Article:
What is a blood pressure holter?
There is another diagnostic tool that may be useful for some patients – blood pressure Holter . It is a device that is mounted on the arm for 24 hours and automatically, repeatedly measures the blood pressure both day and night.
This is an effective tool for getting a more comprehensive picture of blood pressure throughout the day. It also helps neutralize the element of mental stress during the measurement (“white coat syndrome”). The threshold for high blood pressure in Holter measurement is 130/80 (average of day and night).
Who needs treatment and how are they treated?
After collecting a few measurements you can estimate the meaning of the blood pressure. Values below 120/80 are considered optimal, but even slightly higher values are usually not necessary – as long as they are not above 140/90.
As mentioned, high blood pressure over time involves morbidity of the heart and blood vessels, and the goal of treatment is to reduce the risk of having these diseases.
Therefore, when it comes to those who are at very high risk (patients whose medical history includes diseases of the heart and blood vessels such as myocardial infarction or stroke), the tendency is to give them treatment to reduce blood pressure – even to values that are slightly lower than 140/90.
Before starting the treatment, the damage already caused by the high blood pressure must be assessed.
The test is done on “target organs” – organs that tend to be damaged as a result of high values of blood pressure: checking if there is thickening of the heart muscle (according to ECG or echocardiography ), checking if there is a history of arrhythmias such as atrial fibrillation, checking the Kidney function (they do a urine protein test and a blood test for kidney function) and refer to an ophthalmologist to check the condition of the blood vessels in the retina.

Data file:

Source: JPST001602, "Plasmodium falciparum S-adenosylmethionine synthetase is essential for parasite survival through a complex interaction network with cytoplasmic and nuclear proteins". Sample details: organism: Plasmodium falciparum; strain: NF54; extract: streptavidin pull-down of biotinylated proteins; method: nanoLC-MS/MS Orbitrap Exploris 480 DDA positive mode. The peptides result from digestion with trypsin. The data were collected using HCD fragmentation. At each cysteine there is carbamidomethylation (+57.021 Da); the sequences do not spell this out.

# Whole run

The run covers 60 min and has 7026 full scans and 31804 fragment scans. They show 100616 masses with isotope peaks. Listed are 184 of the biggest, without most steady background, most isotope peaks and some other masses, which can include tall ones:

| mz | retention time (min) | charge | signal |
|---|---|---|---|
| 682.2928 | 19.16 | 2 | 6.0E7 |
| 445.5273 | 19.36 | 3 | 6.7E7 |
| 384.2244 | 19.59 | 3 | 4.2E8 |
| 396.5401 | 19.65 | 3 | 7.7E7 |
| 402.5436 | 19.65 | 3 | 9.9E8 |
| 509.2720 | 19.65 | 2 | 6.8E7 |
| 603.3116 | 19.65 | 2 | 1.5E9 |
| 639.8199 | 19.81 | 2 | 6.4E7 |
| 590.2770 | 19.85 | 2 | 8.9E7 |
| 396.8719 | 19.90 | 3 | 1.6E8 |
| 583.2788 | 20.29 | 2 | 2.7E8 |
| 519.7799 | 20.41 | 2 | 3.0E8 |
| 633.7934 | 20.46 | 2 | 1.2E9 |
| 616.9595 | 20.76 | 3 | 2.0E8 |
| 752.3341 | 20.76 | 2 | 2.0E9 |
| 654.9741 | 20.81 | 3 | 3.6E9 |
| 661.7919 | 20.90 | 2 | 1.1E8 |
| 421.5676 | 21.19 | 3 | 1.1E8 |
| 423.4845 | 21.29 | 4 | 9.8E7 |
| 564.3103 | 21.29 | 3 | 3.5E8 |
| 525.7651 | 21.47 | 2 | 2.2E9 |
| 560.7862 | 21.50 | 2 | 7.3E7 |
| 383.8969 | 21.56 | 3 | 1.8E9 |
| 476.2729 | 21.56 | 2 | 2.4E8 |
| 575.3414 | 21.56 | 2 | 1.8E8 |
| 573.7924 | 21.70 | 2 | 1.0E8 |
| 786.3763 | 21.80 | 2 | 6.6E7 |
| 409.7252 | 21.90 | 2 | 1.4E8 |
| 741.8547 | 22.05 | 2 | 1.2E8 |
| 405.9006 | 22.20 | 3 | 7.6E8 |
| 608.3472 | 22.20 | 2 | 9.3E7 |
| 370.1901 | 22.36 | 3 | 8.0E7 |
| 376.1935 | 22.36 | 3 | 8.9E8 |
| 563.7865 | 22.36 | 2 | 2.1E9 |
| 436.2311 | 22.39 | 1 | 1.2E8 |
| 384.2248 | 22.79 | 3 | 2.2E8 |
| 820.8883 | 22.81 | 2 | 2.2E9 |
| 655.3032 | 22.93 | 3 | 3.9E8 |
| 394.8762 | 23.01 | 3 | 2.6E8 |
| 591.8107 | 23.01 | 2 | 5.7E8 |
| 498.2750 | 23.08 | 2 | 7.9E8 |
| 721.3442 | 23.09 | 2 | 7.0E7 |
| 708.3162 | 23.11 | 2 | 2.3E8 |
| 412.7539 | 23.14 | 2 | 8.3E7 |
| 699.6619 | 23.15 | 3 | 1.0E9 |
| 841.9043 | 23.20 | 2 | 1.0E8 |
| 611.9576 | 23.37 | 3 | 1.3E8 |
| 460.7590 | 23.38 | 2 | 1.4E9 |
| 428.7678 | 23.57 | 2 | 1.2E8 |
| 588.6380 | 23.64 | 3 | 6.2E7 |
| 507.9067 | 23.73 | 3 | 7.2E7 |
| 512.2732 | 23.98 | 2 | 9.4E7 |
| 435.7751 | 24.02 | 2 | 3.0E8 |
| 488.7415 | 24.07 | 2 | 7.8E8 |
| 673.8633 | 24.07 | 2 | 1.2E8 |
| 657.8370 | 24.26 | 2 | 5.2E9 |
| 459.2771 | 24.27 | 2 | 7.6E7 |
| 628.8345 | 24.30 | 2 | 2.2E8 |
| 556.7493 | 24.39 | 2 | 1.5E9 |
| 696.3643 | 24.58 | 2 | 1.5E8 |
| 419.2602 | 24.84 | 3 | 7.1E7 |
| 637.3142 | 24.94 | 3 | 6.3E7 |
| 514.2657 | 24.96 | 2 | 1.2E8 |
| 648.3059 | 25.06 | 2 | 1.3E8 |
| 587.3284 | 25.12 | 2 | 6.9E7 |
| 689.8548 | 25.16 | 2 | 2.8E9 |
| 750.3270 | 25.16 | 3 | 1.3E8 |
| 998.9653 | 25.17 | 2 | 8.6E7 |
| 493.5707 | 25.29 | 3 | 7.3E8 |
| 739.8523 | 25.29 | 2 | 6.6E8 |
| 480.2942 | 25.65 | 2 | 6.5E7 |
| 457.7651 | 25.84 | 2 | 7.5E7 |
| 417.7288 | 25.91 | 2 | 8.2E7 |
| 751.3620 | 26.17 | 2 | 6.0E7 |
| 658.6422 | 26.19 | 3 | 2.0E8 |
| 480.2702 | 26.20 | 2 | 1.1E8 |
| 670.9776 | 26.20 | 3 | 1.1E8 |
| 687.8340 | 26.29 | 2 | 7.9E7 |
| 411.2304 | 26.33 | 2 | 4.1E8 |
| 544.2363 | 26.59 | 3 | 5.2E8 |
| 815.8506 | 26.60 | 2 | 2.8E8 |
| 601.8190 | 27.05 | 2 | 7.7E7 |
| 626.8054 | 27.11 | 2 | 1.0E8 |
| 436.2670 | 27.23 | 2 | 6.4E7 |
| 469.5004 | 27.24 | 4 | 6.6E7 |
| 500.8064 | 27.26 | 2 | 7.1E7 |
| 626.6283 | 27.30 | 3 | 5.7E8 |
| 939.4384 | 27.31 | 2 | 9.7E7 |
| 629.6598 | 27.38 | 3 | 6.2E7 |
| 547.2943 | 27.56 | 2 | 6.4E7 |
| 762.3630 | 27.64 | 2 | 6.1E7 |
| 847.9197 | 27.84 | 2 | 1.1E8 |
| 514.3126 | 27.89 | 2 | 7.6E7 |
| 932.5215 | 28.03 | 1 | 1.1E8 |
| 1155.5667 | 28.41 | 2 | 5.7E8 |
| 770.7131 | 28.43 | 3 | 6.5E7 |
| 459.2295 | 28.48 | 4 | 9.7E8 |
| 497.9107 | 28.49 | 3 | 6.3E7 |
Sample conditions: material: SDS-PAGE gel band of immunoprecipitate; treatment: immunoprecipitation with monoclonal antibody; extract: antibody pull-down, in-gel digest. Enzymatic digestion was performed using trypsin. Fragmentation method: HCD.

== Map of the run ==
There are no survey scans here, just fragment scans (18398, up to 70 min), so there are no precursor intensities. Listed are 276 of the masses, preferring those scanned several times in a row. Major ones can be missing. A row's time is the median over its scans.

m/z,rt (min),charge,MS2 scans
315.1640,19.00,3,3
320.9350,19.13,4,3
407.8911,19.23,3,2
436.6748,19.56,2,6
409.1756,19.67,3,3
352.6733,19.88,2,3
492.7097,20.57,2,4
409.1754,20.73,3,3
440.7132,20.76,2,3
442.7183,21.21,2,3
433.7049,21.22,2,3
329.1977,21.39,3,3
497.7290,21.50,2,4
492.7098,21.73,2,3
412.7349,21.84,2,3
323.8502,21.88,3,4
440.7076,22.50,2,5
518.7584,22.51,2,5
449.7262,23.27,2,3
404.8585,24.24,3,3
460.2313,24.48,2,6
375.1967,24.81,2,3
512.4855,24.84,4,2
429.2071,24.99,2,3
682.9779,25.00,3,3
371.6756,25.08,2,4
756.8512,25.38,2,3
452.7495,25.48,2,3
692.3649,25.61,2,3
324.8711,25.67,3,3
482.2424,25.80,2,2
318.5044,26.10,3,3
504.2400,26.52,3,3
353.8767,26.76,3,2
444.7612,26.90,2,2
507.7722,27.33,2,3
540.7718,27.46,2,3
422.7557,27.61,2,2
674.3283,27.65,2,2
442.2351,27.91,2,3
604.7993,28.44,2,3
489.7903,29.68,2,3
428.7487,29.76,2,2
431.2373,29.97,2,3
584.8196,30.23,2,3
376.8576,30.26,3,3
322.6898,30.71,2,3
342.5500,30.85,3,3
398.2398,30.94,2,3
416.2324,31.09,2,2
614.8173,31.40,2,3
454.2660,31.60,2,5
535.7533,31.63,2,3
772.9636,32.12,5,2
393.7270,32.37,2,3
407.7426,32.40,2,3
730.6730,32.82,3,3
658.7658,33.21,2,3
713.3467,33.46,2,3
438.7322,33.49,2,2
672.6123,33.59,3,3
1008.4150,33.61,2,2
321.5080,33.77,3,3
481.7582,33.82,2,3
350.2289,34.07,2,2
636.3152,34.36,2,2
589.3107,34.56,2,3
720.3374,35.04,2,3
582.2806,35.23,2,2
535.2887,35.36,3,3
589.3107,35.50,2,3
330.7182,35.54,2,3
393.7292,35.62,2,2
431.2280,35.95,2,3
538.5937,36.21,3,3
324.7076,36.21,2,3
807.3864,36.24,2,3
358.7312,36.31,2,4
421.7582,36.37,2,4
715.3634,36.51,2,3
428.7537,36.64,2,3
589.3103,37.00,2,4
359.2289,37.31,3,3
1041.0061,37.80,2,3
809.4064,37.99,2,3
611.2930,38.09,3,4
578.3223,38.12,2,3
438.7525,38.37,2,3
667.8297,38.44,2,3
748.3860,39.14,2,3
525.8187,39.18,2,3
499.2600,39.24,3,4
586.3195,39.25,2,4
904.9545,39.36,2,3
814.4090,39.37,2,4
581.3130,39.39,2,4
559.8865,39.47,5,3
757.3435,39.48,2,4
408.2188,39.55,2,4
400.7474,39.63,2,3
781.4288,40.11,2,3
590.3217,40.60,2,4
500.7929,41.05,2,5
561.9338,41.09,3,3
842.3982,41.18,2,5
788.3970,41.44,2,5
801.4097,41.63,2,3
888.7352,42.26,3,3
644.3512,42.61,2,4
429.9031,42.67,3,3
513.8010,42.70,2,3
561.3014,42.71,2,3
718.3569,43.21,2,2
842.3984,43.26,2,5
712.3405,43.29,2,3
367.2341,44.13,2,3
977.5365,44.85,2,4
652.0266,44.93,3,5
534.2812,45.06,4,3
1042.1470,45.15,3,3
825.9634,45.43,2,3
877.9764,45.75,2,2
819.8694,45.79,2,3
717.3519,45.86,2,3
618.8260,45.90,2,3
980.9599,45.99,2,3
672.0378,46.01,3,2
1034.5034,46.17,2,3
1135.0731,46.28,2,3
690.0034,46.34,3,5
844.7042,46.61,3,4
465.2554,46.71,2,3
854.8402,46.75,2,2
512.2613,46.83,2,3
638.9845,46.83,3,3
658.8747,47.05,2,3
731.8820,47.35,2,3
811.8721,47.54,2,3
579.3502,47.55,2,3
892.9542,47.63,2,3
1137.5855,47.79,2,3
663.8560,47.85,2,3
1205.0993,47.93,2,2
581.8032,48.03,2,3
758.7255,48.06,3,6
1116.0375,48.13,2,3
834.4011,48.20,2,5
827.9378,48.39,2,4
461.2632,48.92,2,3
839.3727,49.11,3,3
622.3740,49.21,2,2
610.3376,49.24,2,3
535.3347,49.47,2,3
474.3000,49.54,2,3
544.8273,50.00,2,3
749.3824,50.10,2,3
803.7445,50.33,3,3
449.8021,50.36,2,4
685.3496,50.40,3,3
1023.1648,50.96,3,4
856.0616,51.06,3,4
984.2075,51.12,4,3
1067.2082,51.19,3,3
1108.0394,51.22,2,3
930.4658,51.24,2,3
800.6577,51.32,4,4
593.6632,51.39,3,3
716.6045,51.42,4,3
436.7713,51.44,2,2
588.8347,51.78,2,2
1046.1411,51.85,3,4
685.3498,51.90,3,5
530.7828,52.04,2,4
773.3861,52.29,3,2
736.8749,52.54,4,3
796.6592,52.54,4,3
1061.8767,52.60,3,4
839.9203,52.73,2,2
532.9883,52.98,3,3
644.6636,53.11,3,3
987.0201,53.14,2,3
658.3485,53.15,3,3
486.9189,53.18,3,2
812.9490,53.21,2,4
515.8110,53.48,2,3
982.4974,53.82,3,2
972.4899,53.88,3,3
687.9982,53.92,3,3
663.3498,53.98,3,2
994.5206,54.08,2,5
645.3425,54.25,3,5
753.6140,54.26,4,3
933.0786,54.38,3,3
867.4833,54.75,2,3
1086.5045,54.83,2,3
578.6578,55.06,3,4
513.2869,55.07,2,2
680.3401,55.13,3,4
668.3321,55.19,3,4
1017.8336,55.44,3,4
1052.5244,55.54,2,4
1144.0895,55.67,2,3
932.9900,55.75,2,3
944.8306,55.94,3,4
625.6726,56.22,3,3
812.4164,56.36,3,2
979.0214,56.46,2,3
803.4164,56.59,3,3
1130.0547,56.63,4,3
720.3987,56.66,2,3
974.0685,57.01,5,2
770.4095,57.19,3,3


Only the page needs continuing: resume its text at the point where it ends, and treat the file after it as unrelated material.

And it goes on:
When the blood pressure values are not very high (ie above 140/90 but below 160/100), the first step in the treatment will usually be lifestyle change instructions:
- Weight loss for those who are overweight (the required target is a BMI below 30; the desired target is a BMI between 20 and 25).
- Limiting the consumption of salt: up to 5 grams of salt per day (which is 2 grams of sodium) per day. At the same time, one should increase the consumption of fruits and vegetables and limit the consumption of saturated fat.
- Aerobic exercise (30 minutes at moderate intensity, 5 to 7 times a week).
- Smoking rehab.
- Moderate consumption of red wine.